Linda Merrill teaches art history at Emory University. From 1986 to 1998 she was curator of American Art at the Freer Gallery, where she oversaw the conservation treatment of Whistler’s Peacock Room. Her books and exhibition catalogues inlcude The Peacock: A Cultural Biography, Pot of Paint: Aesthetics on Trial in Whistler v. Ruskin, and After Whistler: The Artist and His Influence on American Painting. Dr. Merrill is currently organizing an exhibition titled The Lost Symphony: Whistler & The Perfection of Art, which will open at the Arthur M. Sackler Gallery in Washington, DC, in 2016.

Sarah Kelly Oehler is the Gilda and Henry Buchbinder associate curator of American art at the Art Institute of Chicago, where she focuses on the modern American art collection. In 2015, she co-curated Shatter Rupture Break: The Modern Series I, which united diverse aspects of the Art Institute’s collection of modern art. In 2013, she curated They Seek a City: Chicago and the Art of Migration, 1910–1950, an exhibition and catalogue that focused on immigrant and migrant artists in the city, and was co-curator of Art and Appetite: American Painting, Culture, and Cuisine, which explored the connections between art and food in the United States. She has contributed to numerous other exhibitions and publications at the museum, including The Age of American Impressionism (2011), American Modernism at the Art Institute of Chicago from World War I to 1955 (2009), and Apostles of Beauty: Arts and Crafts from Britain to Chicago (2009). Her current projects are America After the Fall: Painting in the 1930s (June 2016), which will explore the art and culture of the Depression decade; and Awaken: The Art of Charles White (October 2018), the first major retrospective of this important African American artist in several decades.  She received her PhD in American art from Columbia University and her B.A. in History from Yale University.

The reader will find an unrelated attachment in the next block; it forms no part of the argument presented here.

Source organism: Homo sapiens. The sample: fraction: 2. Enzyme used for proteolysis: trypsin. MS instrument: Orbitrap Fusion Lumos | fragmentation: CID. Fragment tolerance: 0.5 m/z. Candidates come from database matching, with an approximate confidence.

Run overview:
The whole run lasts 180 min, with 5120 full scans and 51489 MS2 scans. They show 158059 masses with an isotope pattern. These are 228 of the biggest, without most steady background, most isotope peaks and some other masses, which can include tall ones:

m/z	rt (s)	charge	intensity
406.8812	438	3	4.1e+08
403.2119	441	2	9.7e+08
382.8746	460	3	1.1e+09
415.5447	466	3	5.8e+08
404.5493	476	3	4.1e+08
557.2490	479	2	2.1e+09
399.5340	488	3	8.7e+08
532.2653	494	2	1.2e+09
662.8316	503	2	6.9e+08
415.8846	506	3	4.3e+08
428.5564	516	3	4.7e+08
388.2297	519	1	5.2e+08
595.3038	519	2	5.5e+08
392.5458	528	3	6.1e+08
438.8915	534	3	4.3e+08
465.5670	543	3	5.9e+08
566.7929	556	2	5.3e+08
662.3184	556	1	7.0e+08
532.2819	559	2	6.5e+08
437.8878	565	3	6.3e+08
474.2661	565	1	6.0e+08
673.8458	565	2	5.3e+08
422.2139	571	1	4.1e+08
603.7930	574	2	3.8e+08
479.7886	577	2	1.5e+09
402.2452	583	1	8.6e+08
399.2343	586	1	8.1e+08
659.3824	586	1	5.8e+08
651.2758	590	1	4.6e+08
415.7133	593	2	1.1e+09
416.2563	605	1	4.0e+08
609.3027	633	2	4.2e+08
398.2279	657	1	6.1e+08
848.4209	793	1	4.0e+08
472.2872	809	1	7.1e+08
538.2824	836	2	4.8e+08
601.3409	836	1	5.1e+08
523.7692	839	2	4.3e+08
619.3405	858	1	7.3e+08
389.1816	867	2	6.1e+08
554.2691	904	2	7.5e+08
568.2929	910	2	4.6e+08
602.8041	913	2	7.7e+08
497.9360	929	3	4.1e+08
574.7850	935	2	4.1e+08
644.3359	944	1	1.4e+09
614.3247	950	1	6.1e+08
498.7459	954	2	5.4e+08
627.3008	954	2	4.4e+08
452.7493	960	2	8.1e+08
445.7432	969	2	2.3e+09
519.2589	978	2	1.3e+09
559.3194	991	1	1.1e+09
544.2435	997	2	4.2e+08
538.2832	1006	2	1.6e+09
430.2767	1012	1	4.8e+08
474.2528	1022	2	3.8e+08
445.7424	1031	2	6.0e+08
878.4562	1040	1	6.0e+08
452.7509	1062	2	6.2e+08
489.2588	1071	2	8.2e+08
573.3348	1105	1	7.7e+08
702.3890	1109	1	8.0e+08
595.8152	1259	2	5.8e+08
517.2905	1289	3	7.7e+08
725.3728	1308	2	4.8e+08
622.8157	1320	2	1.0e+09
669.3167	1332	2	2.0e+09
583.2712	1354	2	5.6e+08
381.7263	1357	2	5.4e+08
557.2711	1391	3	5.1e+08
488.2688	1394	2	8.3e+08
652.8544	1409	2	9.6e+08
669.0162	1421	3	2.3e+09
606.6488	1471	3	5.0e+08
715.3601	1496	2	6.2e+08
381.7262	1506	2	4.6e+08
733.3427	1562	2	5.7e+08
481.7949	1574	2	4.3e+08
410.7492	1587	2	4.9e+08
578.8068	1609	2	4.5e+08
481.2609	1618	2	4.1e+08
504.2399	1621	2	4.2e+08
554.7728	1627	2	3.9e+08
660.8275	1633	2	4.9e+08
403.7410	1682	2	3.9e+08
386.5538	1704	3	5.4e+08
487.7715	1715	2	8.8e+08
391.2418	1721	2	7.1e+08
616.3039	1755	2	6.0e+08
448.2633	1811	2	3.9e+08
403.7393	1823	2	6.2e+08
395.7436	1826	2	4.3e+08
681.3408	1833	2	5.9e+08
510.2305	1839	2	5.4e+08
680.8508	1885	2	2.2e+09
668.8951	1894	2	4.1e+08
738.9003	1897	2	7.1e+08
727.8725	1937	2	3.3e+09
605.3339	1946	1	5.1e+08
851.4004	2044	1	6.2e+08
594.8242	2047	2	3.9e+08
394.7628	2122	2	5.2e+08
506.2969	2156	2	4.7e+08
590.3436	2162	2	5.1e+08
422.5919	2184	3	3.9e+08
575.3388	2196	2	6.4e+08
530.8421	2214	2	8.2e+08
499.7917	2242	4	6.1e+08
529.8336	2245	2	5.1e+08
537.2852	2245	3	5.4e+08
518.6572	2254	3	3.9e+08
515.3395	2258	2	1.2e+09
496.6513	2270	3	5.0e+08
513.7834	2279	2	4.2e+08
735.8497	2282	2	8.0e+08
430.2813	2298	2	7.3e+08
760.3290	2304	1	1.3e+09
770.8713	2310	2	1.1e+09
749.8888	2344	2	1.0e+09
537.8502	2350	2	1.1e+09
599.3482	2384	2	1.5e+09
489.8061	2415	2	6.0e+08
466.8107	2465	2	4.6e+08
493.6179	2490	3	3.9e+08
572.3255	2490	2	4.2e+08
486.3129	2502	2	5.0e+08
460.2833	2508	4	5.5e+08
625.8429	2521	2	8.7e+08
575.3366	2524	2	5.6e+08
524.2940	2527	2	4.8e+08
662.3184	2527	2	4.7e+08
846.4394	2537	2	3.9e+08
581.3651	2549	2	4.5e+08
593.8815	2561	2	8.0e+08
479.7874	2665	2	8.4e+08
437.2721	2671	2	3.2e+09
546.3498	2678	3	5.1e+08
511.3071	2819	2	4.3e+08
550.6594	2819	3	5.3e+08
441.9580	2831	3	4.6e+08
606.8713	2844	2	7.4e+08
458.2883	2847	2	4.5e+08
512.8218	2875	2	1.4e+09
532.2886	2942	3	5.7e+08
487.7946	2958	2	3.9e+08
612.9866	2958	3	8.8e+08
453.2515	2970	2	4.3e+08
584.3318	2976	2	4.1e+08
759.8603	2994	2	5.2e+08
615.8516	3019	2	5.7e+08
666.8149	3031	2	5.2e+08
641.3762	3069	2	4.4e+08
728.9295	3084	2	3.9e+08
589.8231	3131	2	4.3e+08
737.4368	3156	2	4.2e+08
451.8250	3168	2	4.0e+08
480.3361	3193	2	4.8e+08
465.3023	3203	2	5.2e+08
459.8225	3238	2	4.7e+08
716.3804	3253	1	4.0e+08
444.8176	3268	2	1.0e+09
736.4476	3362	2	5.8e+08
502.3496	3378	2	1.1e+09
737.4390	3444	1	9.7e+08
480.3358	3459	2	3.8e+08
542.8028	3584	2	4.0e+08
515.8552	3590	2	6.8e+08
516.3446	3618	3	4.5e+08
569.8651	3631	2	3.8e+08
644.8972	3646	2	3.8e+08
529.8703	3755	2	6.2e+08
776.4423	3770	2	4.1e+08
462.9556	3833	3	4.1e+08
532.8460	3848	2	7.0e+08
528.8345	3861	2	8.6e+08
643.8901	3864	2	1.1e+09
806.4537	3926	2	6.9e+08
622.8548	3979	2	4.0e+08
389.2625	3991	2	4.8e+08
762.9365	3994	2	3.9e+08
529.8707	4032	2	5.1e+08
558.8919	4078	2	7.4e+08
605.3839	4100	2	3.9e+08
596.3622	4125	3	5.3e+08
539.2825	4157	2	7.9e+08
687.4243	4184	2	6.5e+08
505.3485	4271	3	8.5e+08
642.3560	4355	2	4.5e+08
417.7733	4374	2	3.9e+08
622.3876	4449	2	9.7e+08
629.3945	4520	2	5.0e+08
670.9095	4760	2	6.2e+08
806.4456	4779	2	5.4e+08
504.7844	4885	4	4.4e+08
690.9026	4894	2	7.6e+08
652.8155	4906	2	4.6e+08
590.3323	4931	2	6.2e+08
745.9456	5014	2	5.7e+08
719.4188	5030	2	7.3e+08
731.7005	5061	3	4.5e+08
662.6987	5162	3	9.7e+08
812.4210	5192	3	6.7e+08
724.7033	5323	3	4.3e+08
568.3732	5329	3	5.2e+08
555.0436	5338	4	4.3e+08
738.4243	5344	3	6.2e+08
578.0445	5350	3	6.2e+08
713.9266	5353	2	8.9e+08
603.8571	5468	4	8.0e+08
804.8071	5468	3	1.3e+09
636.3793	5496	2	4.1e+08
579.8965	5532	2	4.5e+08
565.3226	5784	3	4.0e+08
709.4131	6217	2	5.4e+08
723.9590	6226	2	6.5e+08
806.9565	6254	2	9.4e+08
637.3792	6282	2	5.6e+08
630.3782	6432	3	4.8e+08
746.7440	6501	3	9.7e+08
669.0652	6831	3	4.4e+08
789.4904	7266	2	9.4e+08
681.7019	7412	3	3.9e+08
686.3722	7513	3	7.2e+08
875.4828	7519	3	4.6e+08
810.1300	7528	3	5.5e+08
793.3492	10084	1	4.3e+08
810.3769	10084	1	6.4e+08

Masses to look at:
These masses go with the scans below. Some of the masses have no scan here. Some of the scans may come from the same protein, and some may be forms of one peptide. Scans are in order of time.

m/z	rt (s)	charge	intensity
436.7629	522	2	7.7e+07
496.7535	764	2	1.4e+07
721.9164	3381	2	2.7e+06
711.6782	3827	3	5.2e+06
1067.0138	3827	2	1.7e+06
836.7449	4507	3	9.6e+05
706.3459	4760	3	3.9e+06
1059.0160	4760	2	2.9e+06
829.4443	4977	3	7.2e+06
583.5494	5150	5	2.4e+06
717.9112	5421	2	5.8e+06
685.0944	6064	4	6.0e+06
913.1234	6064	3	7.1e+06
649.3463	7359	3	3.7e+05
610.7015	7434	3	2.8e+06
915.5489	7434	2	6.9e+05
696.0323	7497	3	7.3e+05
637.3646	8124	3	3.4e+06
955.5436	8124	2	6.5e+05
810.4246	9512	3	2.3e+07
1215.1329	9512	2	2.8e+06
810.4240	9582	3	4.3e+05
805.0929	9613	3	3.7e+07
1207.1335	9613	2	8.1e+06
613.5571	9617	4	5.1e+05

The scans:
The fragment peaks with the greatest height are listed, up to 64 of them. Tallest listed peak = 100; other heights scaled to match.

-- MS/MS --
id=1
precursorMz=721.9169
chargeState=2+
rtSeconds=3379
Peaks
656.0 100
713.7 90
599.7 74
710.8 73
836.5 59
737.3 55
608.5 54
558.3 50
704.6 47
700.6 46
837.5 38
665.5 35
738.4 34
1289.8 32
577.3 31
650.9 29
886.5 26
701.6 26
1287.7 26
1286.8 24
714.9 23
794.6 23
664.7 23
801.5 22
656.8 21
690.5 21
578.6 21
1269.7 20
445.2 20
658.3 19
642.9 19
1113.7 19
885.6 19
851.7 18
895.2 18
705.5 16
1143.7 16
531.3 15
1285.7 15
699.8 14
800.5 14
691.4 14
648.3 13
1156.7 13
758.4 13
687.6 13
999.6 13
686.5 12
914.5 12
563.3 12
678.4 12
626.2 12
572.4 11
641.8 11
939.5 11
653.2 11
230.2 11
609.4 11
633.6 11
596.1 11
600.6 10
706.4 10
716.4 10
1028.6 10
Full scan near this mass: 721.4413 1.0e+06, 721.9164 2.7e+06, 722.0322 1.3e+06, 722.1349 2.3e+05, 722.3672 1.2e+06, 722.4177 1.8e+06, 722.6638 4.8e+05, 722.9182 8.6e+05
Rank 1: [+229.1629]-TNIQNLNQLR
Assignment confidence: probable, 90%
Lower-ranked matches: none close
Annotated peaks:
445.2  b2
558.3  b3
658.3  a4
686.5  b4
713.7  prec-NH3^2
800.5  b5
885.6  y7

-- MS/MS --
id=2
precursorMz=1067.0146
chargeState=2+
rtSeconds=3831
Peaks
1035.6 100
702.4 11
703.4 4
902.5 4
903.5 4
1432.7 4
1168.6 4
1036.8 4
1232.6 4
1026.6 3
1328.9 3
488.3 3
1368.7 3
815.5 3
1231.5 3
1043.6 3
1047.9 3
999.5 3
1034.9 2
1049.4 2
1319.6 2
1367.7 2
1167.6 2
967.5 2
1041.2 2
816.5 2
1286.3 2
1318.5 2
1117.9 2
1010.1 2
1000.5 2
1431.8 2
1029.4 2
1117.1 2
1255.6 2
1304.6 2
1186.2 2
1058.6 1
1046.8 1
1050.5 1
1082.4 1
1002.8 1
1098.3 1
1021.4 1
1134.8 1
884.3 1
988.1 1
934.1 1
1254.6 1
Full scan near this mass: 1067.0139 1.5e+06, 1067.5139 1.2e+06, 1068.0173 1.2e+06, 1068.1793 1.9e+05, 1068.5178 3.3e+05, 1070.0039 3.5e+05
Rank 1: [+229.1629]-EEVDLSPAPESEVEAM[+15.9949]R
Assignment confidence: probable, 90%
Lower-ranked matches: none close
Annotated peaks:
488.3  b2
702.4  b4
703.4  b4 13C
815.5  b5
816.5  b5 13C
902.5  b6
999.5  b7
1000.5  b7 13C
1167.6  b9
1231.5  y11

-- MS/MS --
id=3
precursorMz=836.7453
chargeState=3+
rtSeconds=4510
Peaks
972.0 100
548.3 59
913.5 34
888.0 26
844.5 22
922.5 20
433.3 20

Tanya Sheehan is an associate professor and chair of the Department of Art at Colby College, where she teaches American and African American art history. She is the author of Doctored: The Medicine of Photography in Nineteenth-Century America (2011). Her edited books include Photography, History, Difference (2014), Photography and Its Origins (co-edited with Andres Zervigon, 2015), and the forthcoming Grove Guide to Photography (2016). Tanya Sheehan has recently contributed essays to The Image of the Black in Western Art series, the edited volume A Companion to American Art, and the journal American Art. As a research associate at the Hutchins Center for African and African American Research at Harvard University, she is completing a book that explores ideas about race in American visual humor. Tanya Sheehan currently serves as editor of the Smithsonian’s Archives of American Art Journal and organizes the Photography and Migration Project based at Colby College.